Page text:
The first half concluded with Richard Strauss’s Burleske, a delightful, youthful work that foreshadowed the composer’s successful career that was to span another sixty years. This work also cannot be neatly categorised into any recognised genre, most nearly resembling a concerto-movement – and a somewhat peculiar one at that. It opens in a most unorthodox fashion, with the principal theme stated by timpani; their prominence continues throughout, often trading material with the piano, with a soft drumbeat as the work’s final note. The piano part is both witty and stormy with tonalities often suggestive of Brahms – who was still an active composer when Burleske was written. The mood of the piece alternates between dramatic sections that are pervaded by the percussive opening theme, and gentler interludes in which a second, lyrical theme dominates. (This alternation of moods inspired one of Antony Tudor’s finest ballets, Dim Lustre, in which each gentle interlude represents a recollection of the past, with dancers identically costumed and choreographed as if one were the mirror image of the other.) Ax’s playing was spirited and powerful in the dramatic sections, technically dazzling in the work’s rapid-fire passages, and luxuriant in the gentle interludes. Maazel’s gestures fairly exuded the spirit of the piece and the orchestra responded accordingly.
After the interval, Maazel led the Philharmonic in a performance of Ravel’s matchless orchestration of Mussorgsky’s piano suite, Pictures at an Exhibition. Few works offer so many orchestral players so many opportunities to display their virtuosity, and the Philharmonic’s musicians took full advantage.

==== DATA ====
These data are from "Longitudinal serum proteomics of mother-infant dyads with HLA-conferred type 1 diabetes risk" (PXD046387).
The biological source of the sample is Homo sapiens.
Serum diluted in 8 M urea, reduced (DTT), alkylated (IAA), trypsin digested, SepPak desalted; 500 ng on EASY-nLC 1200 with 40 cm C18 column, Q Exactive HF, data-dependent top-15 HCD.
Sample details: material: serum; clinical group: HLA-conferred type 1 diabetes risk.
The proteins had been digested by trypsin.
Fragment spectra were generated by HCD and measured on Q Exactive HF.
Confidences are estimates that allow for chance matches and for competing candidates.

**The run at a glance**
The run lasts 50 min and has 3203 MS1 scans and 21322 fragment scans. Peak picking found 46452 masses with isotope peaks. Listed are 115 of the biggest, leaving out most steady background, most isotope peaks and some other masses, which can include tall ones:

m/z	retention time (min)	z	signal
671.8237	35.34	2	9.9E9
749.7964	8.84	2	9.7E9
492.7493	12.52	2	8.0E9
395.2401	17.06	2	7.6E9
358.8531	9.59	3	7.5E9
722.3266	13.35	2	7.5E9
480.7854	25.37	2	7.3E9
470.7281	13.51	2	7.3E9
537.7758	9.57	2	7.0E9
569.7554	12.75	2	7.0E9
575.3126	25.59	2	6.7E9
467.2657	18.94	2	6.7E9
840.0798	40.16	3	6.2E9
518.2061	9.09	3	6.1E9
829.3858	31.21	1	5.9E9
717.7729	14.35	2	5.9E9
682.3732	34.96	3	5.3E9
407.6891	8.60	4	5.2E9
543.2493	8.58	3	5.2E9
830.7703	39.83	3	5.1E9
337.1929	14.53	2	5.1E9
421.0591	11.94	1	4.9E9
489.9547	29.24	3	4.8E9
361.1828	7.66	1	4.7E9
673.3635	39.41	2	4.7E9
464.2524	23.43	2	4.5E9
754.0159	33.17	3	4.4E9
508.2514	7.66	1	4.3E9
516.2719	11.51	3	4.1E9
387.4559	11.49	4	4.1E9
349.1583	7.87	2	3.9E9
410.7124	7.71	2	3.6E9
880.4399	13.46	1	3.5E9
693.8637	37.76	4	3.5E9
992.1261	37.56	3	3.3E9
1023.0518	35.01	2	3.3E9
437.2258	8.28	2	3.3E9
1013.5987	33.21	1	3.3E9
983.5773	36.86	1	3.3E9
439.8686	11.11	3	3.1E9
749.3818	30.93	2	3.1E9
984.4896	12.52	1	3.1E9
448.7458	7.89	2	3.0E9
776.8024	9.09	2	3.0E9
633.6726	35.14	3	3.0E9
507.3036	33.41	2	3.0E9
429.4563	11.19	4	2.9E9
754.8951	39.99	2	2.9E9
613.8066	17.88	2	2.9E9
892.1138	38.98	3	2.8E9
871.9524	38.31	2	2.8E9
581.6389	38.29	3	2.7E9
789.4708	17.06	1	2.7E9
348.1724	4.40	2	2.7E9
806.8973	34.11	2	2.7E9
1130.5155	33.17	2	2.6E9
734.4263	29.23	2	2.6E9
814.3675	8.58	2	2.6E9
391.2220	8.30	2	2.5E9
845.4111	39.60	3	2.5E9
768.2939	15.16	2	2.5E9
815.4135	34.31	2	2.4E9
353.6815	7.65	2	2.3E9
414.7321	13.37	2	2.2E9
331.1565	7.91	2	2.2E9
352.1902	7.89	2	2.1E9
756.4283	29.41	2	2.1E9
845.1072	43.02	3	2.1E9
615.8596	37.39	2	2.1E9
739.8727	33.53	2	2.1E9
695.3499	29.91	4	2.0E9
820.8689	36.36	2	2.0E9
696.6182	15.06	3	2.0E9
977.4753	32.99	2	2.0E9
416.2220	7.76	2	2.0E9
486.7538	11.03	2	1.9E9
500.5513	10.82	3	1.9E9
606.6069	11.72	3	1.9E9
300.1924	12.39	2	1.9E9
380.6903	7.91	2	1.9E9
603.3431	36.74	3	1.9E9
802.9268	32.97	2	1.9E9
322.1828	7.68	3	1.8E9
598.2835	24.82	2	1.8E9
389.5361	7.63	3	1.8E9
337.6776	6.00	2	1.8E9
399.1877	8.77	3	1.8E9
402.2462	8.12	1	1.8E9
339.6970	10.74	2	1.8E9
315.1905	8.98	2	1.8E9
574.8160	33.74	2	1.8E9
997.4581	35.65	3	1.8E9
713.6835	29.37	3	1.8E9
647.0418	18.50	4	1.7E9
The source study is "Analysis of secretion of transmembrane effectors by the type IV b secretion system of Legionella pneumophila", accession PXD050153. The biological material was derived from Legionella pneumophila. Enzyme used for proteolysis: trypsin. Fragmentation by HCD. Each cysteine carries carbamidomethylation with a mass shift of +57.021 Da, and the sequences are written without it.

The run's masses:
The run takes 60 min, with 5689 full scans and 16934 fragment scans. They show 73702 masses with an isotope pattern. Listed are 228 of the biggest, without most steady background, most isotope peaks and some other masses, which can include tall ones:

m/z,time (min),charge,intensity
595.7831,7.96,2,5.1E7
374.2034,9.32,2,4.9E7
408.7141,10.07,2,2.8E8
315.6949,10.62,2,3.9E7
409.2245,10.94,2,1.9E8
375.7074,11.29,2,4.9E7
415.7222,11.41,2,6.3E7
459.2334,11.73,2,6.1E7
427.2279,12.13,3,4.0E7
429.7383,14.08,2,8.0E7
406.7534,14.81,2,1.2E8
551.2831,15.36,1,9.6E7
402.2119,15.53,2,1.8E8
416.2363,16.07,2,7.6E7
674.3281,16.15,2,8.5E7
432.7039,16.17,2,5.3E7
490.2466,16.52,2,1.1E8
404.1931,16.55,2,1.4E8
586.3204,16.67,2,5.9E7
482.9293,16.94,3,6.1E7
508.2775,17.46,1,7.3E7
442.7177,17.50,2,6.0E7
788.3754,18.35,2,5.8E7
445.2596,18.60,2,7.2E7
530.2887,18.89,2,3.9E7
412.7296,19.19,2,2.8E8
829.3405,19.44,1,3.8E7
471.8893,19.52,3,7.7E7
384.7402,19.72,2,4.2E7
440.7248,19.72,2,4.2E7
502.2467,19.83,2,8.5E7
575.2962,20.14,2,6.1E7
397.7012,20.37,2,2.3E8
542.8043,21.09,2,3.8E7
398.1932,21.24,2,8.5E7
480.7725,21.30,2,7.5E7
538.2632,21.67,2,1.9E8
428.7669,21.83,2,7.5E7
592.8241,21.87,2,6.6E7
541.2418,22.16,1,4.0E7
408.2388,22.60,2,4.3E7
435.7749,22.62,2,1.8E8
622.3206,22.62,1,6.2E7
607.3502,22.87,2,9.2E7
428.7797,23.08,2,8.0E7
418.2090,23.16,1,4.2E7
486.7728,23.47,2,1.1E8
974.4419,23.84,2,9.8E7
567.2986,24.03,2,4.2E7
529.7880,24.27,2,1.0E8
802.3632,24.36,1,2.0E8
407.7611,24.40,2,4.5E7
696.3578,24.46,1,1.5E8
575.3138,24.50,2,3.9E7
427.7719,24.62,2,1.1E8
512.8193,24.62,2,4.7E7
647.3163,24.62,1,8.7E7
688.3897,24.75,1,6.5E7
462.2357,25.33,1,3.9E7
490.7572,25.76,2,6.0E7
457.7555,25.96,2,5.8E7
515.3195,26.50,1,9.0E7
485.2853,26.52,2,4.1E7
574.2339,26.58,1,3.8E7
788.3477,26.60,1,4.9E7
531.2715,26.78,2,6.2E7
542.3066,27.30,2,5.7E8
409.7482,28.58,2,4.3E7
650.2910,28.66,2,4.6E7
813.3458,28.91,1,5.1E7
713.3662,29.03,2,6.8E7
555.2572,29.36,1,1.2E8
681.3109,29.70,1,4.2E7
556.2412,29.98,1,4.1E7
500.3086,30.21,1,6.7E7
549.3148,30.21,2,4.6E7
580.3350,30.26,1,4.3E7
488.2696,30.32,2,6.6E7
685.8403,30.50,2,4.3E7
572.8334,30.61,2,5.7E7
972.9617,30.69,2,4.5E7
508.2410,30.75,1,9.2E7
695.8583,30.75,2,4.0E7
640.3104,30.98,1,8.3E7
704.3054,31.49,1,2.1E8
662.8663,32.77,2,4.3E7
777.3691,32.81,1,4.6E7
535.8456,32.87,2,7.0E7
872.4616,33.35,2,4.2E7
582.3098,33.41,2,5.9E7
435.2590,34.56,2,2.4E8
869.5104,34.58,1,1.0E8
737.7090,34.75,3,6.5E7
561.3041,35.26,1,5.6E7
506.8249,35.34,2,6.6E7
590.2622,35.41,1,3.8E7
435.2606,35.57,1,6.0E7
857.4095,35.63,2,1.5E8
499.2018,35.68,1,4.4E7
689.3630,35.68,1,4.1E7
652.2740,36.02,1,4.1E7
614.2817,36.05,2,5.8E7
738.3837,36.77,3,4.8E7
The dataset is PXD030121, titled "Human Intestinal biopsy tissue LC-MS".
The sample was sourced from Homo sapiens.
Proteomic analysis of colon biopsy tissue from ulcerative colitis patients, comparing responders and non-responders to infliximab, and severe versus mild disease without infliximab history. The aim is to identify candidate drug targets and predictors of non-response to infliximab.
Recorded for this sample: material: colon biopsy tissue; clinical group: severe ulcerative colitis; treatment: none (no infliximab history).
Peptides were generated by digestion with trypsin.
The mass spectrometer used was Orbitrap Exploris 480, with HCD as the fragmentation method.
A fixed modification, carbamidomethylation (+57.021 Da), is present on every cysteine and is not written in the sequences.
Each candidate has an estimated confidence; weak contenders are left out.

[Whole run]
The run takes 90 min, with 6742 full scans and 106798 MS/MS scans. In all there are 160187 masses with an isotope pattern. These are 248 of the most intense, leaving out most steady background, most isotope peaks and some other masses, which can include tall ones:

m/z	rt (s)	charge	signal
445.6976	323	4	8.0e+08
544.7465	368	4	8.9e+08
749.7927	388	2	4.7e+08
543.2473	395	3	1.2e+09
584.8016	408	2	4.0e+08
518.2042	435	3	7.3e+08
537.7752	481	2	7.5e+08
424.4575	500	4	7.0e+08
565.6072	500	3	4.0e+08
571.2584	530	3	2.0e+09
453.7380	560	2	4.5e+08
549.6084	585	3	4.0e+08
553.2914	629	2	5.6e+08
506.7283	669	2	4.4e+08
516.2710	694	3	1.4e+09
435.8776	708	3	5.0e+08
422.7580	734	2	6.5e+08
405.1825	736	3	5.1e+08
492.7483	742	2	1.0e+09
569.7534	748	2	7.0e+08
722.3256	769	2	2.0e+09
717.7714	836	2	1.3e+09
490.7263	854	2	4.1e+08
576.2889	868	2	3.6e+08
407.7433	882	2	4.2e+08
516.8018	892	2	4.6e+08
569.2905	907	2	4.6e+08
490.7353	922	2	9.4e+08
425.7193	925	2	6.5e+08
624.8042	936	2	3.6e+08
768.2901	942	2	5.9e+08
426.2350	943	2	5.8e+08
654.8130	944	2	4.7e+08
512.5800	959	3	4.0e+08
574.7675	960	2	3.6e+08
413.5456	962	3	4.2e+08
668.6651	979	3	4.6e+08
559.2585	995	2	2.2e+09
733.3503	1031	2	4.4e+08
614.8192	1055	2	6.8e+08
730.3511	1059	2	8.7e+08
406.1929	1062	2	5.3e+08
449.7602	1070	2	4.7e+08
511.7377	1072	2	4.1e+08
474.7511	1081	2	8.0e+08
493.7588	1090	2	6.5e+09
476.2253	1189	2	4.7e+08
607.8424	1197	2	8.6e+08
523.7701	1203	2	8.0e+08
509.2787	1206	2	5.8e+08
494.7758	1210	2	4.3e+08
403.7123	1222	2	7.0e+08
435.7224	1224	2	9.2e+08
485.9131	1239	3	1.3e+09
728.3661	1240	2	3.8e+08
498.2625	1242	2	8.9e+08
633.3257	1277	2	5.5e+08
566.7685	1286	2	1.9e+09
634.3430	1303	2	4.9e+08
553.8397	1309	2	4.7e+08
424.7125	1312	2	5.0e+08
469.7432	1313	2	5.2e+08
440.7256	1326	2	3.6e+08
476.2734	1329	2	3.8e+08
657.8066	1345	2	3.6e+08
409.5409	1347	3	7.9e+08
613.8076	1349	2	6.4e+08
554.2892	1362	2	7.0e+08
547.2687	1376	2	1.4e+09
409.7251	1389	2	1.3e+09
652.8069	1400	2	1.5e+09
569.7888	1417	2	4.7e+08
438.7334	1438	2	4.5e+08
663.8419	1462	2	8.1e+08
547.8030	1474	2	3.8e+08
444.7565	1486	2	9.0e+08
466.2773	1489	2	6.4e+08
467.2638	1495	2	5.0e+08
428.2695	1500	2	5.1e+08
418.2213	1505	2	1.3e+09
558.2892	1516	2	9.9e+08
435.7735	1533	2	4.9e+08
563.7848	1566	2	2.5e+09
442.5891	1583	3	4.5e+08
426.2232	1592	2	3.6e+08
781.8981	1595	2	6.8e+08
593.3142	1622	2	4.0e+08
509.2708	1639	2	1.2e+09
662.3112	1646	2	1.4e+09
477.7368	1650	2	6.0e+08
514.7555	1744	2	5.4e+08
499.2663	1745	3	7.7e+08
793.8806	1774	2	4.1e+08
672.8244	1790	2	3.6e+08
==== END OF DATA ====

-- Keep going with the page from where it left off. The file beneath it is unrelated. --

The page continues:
The brasses were perhaps the most prominent, including the trumpet’s opening ‘Promenade’ theme and its portrayal of the poor Jew in ‘Samuel Goldenberg and Schmuyle, both brilliantly played by Matthew Muckey. Principal tuba Alan Baer contributed fine solos in Bydlo and ‘Baba-Yaga’ and combined with the entire brass section to create an overwhelming sound in ‘Catacombs’ and the majestic finale, ‘The Great Gate of Kiev’. As in both of the preceding works, this was a busy evening for the percussion section, early on in ‘Gnomus’ and culminating in the sounding of a large church bell in the concluding bars. Maazel recognized the entire brass and percussion sections for well-deserved bows.
The winds demonstrated both expressiveness – as exemplified in the second ‘Promenade’ and in the ensuing haunting alto saxophone solo from Albert Regni in ‘The Old Castle’ – and agility, as in ‘Tuileries’ and ‘Unhatched Chicks’. Principal flute Robert Langevin in particular was put through his paces in every work and rose to the occasion each time. The Philharmonic’s strings were also in fine form, with the low instruments contributing powerfully to the portrayals of ‘Gnomus’ and ‘Samuel Goldenberg’, the violins creating the airy atmosphere of the ‘Marketplace at Limoges’.
Maazel evoked from the orchestra a variety of musical portraits, doing little more than giving the listener the feeling of strolling through a picture gallery. That was, after all, Mussorgsky’s original concept; even if some of these orchestral images were less compelling than some others, this was still an exhibition well worth visiting.
- Further performances on 3 and 6 January